Journal of Modern Physics
Vol.06 No.06(2015), Article ID:56125,7 pages

Rapid, Non-Destructive, Textile Classification Using SIMCA on Diffuse Near-Infrared Reflectance Spectra

Christopher B. Davis1, Kenneth W. Busch1*, Dennis H. Rabbe1, Marianna A. Busch1, Judith R. Lusk2

1Department of Chemistry and Biochemistry, Baylor University, Waco, USA

2Department of Family and Consumer Sciences, Baylor University, Waco, USA

Email: *

Copyright © 2015 by authors and Scientific Research Publishing Inc.

This work is licensed under the Creative Commons Attribution International License (CC BY).

Received 3 March 2015; accepted 5 May 2015; published 6 May 2015


Soft independent modeling of class analogy (SIMCA) was successful in classifying a large library of 758 commercially available, non-blended samples of acetate, cotton, polyester, rayon, silk and wool 89% - 98% of the time at the 95% confidence level (p = 0.05 significance level). In the present study, cotton and silk had a 62% and 24% chance, respectively, of being classified with their own group and also with rayon. SIMCA correctly identified a counterfeit “silk” sample as polyester. When coupled with diffuse NIR reflectance spectroscopy and a large sample library, SIMCA shows considerable promise as a quick, non-destructive, multivariate method for fiber identification. A major advantage is simplicity. No sample pretreatment of any kind was required, and no adjustments were made for fiber origin, manufacturing process residues, topical finishes, weave pattern, or dye content. Increasing the sample library should make the models more robust and improve identification rates over those reported in this paper.


Diffuse Near-Infrared (NIR) Reflectance Spectroscopy, Chemometrics, Soft Independent Modeling of Class Analogy (SIMCA), Pattern Recognition, Textile Identification, Multivariate Analysis

1. Introduction

Textile screening has become increasingly important in the global economy to assure importers of fabric identity and to assess import fees and taxes. Four main methods of routine fabric characterization are currently used to determine fiber identity of a textile: visual inspection, microscopy, flame testing, and solubility testing [1] [2] . Visual inspection is subjective; the last two methods are destructive; and even microscopic examination is often not conclusive. As a result, it would be extremely beneficial to have another characterization method that is rapid, nondestructive and applicable to different fiber types regardless of differences in dyes, finishes, weaves, manufacturing process methods, or fiber origin.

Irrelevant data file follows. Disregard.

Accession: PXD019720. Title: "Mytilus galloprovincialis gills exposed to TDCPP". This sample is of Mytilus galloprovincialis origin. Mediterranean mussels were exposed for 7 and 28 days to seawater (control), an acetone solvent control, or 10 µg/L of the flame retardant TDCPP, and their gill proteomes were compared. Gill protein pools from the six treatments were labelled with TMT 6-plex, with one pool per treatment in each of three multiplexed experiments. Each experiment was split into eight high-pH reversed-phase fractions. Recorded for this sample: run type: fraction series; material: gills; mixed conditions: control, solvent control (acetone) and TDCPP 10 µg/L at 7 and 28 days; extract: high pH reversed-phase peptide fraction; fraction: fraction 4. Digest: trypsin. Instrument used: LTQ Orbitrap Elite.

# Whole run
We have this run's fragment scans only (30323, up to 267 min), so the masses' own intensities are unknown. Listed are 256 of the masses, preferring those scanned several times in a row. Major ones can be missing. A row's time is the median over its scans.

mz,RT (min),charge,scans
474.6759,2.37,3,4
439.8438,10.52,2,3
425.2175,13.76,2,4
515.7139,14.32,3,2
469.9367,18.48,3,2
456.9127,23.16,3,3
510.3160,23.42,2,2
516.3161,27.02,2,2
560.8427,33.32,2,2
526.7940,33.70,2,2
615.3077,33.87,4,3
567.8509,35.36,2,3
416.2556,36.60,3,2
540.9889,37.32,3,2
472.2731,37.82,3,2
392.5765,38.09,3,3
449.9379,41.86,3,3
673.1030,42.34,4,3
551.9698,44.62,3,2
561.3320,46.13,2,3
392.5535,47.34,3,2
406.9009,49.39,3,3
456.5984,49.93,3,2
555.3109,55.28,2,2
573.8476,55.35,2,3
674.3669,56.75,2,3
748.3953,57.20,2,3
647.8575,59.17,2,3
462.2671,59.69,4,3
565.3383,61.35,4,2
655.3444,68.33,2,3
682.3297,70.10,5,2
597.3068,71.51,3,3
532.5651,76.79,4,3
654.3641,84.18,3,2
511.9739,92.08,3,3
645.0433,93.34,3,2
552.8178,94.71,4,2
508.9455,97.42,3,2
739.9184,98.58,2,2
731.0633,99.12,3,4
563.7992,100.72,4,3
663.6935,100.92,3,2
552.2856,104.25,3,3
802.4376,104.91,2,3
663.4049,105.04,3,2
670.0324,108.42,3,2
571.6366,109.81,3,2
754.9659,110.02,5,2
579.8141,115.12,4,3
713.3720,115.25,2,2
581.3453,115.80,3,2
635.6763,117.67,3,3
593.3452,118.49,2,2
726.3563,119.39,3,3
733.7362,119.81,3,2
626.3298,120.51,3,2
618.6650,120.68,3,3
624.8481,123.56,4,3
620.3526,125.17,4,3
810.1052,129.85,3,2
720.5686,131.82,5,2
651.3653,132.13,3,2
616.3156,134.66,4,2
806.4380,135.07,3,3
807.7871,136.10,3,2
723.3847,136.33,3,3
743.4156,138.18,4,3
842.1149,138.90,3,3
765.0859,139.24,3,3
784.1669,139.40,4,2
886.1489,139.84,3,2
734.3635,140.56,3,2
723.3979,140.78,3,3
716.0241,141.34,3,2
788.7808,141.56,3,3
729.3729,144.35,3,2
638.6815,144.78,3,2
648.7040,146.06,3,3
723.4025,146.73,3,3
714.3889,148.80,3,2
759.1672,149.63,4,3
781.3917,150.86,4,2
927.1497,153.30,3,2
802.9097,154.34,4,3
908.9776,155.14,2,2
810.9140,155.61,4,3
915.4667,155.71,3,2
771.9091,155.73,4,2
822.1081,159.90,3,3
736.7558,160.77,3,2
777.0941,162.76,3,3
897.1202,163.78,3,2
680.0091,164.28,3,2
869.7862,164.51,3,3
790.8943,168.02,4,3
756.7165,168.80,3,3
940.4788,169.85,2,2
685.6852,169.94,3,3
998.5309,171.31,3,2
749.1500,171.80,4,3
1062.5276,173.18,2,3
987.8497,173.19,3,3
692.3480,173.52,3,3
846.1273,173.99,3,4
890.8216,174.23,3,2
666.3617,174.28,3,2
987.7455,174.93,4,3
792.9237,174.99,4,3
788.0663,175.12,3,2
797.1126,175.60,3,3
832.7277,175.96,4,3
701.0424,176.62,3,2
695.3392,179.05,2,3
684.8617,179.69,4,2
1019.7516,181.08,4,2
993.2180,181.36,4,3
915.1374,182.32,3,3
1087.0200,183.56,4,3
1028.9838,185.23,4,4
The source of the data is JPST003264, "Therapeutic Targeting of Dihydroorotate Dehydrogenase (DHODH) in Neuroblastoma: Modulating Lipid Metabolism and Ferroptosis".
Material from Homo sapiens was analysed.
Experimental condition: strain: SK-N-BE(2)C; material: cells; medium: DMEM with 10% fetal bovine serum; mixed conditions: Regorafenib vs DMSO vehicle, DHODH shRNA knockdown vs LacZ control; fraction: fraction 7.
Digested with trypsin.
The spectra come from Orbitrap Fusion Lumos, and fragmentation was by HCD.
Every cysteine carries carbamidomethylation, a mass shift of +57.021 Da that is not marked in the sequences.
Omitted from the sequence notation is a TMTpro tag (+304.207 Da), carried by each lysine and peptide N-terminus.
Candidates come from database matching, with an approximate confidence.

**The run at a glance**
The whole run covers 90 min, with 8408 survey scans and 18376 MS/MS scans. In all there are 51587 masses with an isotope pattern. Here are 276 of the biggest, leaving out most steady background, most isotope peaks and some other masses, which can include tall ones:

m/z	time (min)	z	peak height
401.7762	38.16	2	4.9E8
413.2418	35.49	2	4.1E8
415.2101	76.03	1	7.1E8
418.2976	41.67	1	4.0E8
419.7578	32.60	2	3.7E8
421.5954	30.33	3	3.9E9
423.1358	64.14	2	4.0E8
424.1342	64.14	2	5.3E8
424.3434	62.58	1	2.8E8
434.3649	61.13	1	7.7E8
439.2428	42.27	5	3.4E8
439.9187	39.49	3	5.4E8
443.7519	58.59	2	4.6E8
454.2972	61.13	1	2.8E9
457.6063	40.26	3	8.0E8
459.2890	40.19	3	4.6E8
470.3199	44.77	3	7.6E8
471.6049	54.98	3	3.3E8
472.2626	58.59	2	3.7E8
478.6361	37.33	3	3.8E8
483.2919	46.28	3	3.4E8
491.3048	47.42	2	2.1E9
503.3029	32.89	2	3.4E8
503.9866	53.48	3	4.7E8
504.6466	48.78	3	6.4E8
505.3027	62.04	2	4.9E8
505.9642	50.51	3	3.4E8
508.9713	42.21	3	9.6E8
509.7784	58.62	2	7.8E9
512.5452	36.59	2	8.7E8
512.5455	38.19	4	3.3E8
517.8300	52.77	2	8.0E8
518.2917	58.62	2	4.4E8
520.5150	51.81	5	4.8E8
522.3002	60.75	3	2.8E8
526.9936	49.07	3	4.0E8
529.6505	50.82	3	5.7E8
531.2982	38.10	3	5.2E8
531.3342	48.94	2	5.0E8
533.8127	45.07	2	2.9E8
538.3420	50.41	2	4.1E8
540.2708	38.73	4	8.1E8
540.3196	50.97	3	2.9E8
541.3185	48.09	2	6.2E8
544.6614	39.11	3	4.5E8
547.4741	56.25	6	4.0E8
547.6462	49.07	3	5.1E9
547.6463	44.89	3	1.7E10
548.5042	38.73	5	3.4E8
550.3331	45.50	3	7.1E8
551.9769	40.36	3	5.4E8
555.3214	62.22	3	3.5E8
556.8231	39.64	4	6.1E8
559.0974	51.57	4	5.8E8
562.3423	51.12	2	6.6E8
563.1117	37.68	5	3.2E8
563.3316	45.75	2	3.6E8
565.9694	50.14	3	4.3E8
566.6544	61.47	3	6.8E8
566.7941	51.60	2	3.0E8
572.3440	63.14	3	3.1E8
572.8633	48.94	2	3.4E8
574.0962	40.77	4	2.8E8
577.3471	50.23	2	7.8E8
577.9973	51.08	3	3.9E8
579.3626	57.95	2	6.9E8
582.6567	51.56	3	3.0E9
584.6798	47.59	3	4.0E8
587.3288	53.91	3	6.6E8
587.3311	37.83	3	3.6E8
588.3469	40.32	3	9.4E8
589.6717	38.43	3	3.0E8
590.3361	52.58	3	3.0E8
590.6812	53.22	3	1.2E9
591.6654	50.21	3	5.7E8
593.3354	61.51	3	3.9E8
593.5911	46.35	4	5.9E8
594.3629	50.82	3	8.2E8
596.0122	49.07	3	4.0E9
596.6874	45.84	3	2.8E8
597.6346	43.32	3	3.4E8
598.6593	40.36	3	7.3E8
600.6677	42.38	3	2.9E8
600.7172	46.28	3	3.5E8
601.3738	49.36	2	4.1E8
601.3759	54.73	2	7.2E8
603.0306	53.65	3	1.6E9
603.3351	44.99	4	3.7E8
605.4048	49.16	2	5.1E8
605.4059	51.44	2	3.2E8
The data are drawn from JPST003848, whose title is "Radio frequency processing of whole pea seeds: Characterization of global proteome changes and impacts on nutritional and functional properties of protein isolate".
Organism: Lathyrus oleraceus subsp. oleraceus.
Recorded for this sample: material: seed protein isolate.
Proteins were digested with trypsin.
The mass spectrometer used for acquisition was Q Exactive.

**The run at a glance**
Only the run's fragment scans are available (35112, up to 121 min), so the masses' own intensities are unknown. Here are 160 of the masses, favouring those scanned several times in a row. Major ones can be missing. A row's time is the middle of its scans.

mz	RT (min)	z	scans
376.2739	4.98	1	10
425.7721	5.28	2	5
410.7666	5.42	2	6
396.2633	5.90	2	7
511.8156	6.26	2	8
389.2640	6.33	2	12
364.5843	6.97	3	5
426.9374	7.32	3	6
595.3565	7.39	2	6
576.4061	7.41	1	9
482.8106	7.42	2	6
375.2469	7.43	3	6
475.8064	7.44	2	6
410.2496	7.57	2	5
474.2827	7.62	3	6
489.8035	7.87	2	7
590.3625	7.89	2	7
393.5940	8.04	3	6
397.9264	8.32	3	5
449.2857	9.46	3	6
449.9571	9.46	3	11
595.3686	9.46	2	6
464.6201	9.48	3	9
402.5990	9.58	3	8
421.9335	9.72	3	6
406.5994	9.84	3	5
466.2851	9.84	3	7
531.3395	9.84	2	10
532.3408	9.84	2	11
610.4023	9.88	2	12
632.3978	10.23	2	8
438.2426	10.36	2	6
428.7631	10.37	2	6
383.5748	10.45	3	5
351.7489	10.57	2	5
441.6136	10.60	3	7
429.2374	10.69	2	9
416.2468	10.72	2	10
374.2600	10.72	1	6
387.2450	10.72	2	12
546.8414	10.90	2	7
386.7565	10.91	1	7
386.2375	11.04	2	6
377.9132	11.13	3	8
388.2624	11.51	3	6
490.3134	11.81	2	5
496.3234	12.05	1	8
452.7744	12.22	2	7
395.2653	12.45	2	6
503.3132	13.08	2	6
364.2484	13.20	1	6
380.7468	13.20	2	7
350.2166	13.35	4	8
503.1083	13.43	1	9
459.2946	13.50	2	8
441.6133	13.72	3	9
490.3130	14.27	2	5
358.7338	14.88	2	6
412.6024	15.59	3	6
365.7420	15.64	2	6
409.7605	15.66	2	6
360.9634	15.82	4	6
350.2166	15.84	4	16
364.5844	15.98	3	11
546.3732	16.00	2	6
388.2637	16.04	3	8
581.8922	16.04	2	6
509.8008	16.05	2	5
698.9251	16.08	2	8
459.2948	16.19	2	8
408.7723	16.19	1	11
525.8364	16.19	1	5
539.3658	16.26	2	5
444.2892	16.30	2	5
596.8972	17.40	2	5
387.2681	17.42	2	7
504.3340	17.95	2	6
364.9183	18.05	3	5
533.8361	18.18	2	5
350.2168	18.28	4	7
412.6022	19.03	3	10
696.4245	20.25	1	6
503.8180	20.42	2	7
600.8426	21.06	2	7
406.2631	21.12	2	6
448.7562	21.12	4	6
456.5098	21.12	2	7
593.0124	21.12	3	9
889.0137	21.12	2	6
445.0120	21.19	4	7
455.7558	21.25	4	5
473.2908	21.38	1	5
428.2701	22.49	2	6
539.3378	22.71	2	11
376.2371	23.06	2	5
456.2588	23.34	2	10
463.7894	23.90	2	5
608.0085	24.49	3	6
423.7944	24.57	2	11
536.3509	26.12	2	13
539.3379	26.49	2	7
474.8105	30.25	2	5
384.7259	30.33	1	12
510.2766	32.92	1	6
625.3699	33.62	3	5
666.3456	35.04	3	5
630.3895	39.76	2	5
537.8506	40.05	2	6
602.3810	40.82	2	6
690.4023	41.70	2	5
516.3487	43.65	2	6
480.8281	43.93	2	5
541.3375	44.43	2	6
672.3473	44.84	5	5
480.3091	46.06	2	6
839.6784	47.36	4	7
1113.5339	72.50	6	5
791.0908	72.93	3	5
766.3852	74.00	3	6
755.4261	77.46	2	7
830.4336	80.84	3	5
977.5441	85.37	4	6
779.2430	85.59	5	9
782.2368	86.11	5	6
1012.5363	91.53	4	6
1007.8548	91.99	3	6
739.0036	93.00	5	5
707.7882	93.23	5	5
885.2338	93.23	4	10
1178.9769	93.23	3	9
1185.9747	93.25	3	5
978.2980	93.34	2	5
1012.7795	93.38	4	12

To that end, the use of near-infrared (NIR) spectroscopy for textile screening has been studied by a number of workers. Because NIR spectra are generally broad and featureless, classification of samples into different categories by means of NIR spectra requires some form of statistical analysis. For example, Howell and coworkers [3] used Mahalanobis distances at four or six pre-selected wavelengths in diffuse NIR reflectance spectra from 1100 - 2500 nm to identify fibers of acrylic, rayon, nylon, and polyester, although dark fabric dyes were found to severely impact the results. Jasper and coworkers combined NIR absorbance spectra from 1000 - 2500 nm with neural networks to identify 17 categories of fibers from a 390-sample library, most with confidence levels of 95% or better [4] . Cotton, however, showed a 51% chance of being misidentified, with a 32% chance of being classified as linen [4] . Pattern recognition has also been used to classify fabric weave patterns [5] [6] , identify dyes [7] , and grade yarns [8] . Fourier transformation of diffuse NIR reflectance spectra was reported to aid pattern recognition in distinguishing a limited number of pure fabrics and cotton-polyester blends [9] .